Still, Queenie Pie won't die. A few years ago, Oakland Opera Theater had the idea of reviving it using the 1986 version. To the group's surprise, it found that the opera was not available and not well documented. (Not even a search through boxes in Maurice Peress' garage turned up any material.) If Oakland Opera wanted to stage Queenie Pie, it had to build one itself. So it did. Using notes found in Ellington's archives at University of California-Irvine and the Smithsonian, director Michael Mohammed, orchestrator/arranger Marc Bolin, hip-hop theatre artist Tommy Shepherd, and producer Martin Bell developed a work that sought to be as faithful as possible to Ellington's original ideas, lyrics, and music. The show enjoyed a successful run in the Bay Area last year. Now UT is presenting its own take on Queenie Pie. Although it incorporates material from the Oakland production, the Butler School of Music team – UT Jazz Orchestra Director Jeff Helmer, assistant professor of jazz composition John Mills, and Butler Opera Center Director Robert DeSimone – has pared the show back to something closer to its originally intended length, produced new arrangements for the orchestra, and further refined the libretto with the help of Betty McGettigan, who worked with and was a companion to Ellington in his last few years. The big plus for locals is a chance to see jazz chanteuse Carmen Bradford back in her hometown starring in the show.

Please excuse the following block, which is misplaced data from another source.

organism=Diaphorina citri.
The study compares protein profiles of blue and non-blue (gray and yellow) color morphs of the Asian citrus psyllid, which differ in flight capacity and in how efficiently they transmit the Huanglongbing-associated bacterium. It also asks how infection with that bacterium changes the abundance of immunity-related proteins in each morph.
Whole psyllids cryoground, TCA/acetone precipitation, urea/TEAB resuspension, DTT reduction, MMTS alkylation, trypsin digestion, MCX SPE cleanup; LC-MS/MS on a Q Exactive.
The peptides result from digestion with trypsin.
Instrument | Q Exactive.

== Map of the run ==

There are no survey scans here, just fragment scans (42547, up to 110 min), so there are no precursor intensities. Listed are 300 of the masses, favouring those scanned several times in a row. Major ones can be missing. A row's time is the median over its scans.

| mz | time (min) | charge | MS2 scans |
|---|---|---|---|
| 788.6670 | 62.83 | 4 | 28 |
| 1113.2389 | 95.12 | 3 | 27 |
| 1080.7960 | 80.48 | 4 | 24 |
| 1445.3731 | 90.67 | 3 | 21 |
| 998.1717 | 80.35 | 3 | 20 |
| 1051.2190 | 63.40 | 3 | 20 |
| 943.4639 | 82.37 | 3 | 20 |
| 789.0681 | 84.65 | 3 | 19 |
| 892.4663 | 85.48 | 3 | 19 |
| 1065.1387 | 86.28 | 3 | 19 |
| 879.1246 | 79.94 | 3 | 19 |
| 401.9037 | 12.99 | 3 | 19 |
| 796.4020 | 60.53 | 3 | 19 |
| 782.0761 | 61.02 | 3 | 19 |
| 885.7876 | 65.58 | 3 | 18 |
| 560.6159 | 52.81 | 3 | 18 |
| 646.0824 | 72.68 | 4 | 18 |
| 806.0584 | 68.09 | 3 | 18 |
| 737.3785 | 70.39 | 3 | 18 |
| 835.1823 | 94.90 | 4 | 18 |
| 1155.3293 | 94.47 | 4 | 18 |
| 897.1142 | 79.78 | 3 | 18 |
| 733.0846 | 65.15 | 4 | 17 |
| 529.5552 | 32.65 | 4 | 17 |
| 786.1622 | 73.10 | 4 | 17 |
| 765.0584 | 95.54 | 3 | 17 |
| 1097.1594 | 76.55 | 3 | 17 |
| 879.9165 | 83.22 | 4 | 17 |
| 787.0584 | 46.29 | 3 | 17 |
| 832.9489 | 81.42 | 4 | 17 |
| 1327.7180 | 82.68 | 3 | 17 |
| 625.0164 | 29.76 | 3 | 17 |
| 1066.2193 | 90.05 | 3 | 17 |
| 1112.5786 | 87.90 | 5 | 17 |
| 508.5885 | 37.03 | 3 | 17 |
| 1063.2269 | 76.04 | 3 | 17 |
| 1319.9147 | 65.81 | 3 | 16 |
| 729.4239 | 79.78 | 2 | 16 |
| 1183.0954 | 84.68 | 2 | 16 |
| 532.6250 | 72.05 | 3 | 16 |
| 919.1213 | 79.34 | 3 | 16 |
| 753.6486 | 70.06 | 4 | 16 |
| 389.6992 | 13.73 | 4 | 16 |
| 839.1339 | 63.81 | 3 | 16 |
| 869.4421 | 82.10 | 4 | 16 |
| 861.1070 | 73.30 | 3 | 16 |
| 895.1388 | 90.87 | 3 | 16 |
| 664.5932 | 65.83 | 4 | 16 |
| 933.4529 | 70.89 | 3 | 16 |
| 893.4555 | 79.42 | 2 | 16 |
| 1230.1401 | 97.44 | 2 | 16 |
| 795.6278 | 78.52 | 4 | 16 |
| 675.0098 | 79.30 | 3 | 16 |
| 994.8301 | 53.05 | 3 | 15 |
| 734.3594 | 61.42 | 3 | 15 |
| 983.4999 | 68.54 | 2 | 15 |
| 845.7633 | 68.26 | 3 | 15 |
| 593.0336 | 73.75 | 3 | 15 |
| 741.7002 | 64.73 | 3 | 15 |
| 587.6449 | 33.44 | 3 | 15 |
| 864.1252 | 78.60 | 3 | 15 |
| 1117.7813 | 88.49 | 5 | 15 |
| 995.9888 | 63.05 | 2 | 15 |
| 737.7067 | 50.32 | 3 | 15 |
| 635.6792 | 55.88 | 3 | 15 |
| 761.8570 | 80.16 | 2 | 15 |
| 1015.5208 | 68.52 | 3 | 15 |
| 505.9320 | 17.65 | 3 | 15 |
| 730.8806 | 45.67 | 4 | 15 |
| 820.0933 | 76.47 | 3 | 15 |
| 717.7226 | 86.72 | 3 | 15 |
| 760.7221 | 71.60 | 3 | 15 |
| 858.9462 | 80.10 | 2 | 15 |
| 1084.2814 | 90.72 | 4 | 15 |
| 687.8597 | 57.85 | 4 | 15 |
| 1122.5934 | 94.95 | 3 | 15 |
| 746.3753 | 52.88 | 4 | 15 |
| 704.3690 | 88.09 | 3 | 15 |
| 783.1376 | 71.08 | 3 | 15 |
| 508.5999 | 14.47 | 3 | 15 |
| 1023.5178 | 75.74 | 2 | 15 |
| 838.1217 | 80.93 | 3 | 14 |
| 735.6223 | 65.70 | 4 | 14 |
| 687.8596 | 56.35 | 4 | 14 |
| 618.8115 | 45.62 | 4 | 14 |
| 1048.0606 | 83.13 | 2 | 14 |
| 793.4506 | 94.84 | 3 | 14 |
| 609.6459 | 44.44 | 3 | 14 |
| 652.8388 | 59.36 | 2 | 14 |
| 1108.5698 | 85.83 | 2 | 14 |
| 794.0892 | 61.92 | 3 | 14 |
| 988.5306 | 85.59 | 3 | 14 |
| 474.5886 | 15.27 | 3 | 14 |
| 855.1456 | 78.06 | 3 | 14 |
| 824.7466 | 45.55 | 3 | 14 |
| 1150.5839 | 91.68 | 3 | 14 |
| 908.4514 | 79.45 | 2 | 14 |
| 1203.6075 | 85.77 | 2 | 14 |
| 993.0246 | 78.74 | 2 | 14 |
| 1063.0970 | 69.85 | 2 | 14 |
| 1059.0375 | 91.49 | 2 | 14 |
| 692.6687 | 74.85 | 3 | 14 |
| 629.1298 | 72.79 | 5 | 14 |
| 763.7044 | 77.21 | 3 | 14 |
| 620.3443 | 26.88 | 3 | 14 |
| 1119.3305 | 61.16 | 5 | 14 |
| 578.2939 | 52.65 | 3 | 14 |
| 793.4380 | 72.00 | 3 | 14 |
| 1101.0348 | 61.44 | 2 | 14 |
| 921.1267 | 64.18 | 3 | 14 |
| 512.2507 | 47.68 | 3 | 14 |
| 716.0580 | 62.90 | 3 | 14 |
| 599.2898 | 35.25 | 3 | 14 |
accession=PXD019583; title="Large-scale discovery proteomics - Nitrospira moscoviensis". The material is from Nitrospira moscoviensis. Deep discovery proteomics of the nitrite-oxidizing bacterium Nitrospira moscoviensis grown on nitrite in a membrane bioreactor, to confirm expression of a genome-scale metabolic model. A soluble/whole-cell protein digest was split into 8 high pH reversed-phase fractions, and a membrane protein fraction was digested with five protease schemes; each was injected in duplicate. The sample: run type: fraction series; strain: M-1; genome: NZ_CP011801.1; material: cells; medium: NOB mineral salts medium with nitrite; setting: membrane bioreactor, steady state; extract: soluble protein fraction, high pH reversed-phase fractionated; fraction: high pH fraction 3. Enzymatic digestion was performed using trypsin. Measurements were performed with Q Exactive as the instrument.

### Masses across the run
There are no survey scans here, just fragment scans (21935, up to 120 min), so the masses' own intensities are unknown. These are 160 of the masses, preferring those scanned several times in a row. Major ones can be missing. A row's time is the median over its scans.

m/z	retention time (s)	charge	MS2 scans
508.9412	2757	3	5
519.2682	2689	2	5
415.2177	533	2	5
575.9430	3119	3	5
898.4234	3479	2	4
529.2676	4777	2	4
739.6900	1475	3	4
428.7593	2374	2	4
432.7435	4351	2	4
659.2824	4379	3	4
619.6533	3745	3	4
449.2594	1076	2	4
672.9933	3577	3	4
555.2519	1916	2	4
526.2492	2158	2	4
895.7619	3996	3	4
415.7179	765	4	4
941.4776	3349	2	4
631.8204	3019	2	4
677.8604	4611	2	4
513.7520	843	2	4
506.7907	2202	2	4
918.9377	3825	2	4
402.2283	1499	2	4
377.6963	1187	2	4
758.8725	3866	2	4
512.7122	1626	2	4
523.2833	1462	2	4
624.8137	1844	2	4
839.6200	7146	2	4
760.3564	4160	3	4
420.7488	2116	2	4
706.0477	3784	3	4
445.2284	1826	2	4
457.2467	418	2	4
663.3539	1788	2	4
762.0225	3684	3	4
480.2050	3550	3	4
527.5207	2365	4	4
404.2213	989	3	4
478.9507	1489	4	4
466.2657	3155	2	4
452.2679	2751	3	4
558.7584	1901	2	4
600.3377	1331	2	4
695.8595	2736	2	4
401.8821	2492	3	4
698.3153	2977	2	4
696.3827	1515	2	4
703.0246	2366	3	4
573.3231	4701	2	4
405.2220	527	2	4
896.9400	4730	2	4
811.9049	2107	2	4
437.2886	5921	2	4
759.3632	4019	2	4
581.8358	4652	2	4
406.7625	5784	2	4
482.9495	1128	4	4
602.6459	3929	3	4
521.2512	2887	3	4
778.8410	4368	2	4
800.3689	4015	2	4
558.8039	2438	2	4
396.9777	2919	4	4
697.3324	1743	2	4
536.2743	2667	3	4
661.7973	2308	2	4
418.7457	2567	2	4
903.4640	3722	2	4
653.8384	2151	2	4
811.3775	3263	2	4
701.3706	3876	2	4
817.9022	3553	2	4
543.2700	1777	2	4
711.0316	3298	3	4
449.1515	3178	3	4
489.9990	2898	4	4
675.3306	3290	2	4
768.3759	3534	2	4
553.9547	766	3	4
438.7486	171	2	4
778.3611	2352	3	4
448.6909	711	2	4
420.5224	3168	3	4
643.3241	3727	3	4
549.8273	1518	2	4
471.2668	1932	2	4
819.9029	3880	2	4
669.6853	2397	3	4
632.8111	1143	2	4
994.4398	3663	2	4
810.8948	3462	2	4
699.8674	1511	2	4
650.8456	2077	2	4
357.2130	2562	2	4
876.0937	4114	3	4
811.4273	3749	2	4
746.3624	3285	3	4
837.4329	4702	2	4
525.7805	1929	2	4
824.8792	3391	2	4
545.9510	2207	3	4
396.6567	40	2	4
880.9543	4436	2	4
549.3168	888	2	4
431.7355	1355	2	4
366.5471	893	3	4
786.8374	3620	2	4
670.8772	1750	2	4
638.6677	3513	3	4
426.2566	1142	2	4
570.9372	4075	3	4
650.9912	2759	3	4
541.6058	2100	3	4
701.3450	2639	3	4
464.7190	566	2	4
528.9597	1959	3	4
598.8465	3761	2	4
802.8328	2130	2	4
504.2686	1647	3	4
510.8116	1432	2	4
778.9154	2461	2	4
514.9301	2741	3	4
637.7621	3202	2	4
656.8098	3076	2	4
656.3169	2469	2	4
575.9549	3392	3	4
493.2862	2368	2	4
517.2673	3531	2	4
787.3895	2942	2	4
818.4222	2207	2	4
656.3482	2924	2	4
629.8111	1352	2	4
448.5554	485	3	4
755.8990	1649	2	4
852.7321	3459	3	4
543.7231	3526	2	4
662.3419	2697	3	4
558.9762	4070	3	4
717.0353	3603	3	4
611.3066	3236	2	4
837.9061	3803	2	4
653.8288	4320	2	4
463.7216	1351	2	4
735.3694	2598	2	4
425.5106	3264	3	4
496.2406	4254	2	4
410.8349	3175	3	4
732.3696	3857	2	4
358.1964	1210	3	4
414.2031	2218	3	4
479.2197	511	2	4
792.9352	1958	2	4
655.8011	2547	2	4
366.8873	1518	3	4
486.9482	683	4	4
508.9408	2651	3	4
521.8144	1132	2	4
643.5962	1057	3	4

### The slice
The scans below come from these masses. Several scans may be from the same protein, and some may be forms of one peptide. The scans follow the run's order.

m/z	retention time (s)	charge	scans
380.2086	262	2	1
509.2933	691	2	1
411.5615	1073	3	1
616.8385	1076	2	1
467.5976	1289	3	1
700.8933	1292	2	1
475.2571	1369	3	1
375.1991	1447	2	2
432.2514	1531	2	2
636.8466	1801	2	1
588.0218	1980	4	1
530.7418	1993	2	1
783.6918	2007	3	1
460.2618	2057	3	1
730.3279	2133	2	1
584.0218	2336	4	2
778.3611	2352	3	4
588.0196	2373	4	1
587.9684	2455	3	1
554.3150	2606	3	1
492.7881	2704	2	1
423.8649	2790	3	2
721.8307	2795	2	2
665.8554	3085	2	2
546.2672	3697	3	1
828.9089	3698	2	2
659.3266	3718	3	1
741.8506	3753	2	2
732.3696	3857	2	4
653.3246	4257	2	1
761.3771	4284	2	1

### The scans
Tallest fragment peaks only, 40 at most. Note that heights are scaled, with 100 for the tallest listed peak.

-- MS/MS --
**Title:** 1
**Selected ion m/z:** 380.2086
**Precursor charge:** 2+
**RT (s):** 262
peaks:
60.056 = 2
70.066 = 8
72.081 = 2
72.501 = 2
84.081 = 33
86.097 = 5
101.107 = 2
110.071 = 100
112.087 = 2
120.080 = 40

So what keeps Queenie from disappearing into the drawer of Great Unfinished Works? After he'd spent years working on the piece, George Wolfe told The New York Times: "The show is about a millionaire hairdresser in Harlem who loses a beauty contest. At first I thought, who cares? But in considering it in a larger context and wondering why he wrote it in his later life, it reverberated on another level besides having beautiful music. To me, it's about going out of vogue, about how you can be famous and loved one minute and then lose it the next when tastes change."
It's something the Duke knew in his musical life, and it's something we all come to know at some point. Change happens, and we have to deal with it. On her long and winding road, Queenie shows us a way.
Echoes of Ellington features lectures by leading scholars of Duke Ellington; speeches by authors James Lincoln Collier, John Franceschina, and John Howland; the UT Jazz Orchestra's all-Ellington concert on Thursday, April 16, 8pm, at Bates Recital Hall; and the opening of Queenie Pie on Friday, April 17, 8pm, at the McCullough Theatre. Queenie Pie continues through April 26: Friday, 8pm; Sunday, 7pm. For more information, call 477-6060 or visit www.utpac.org.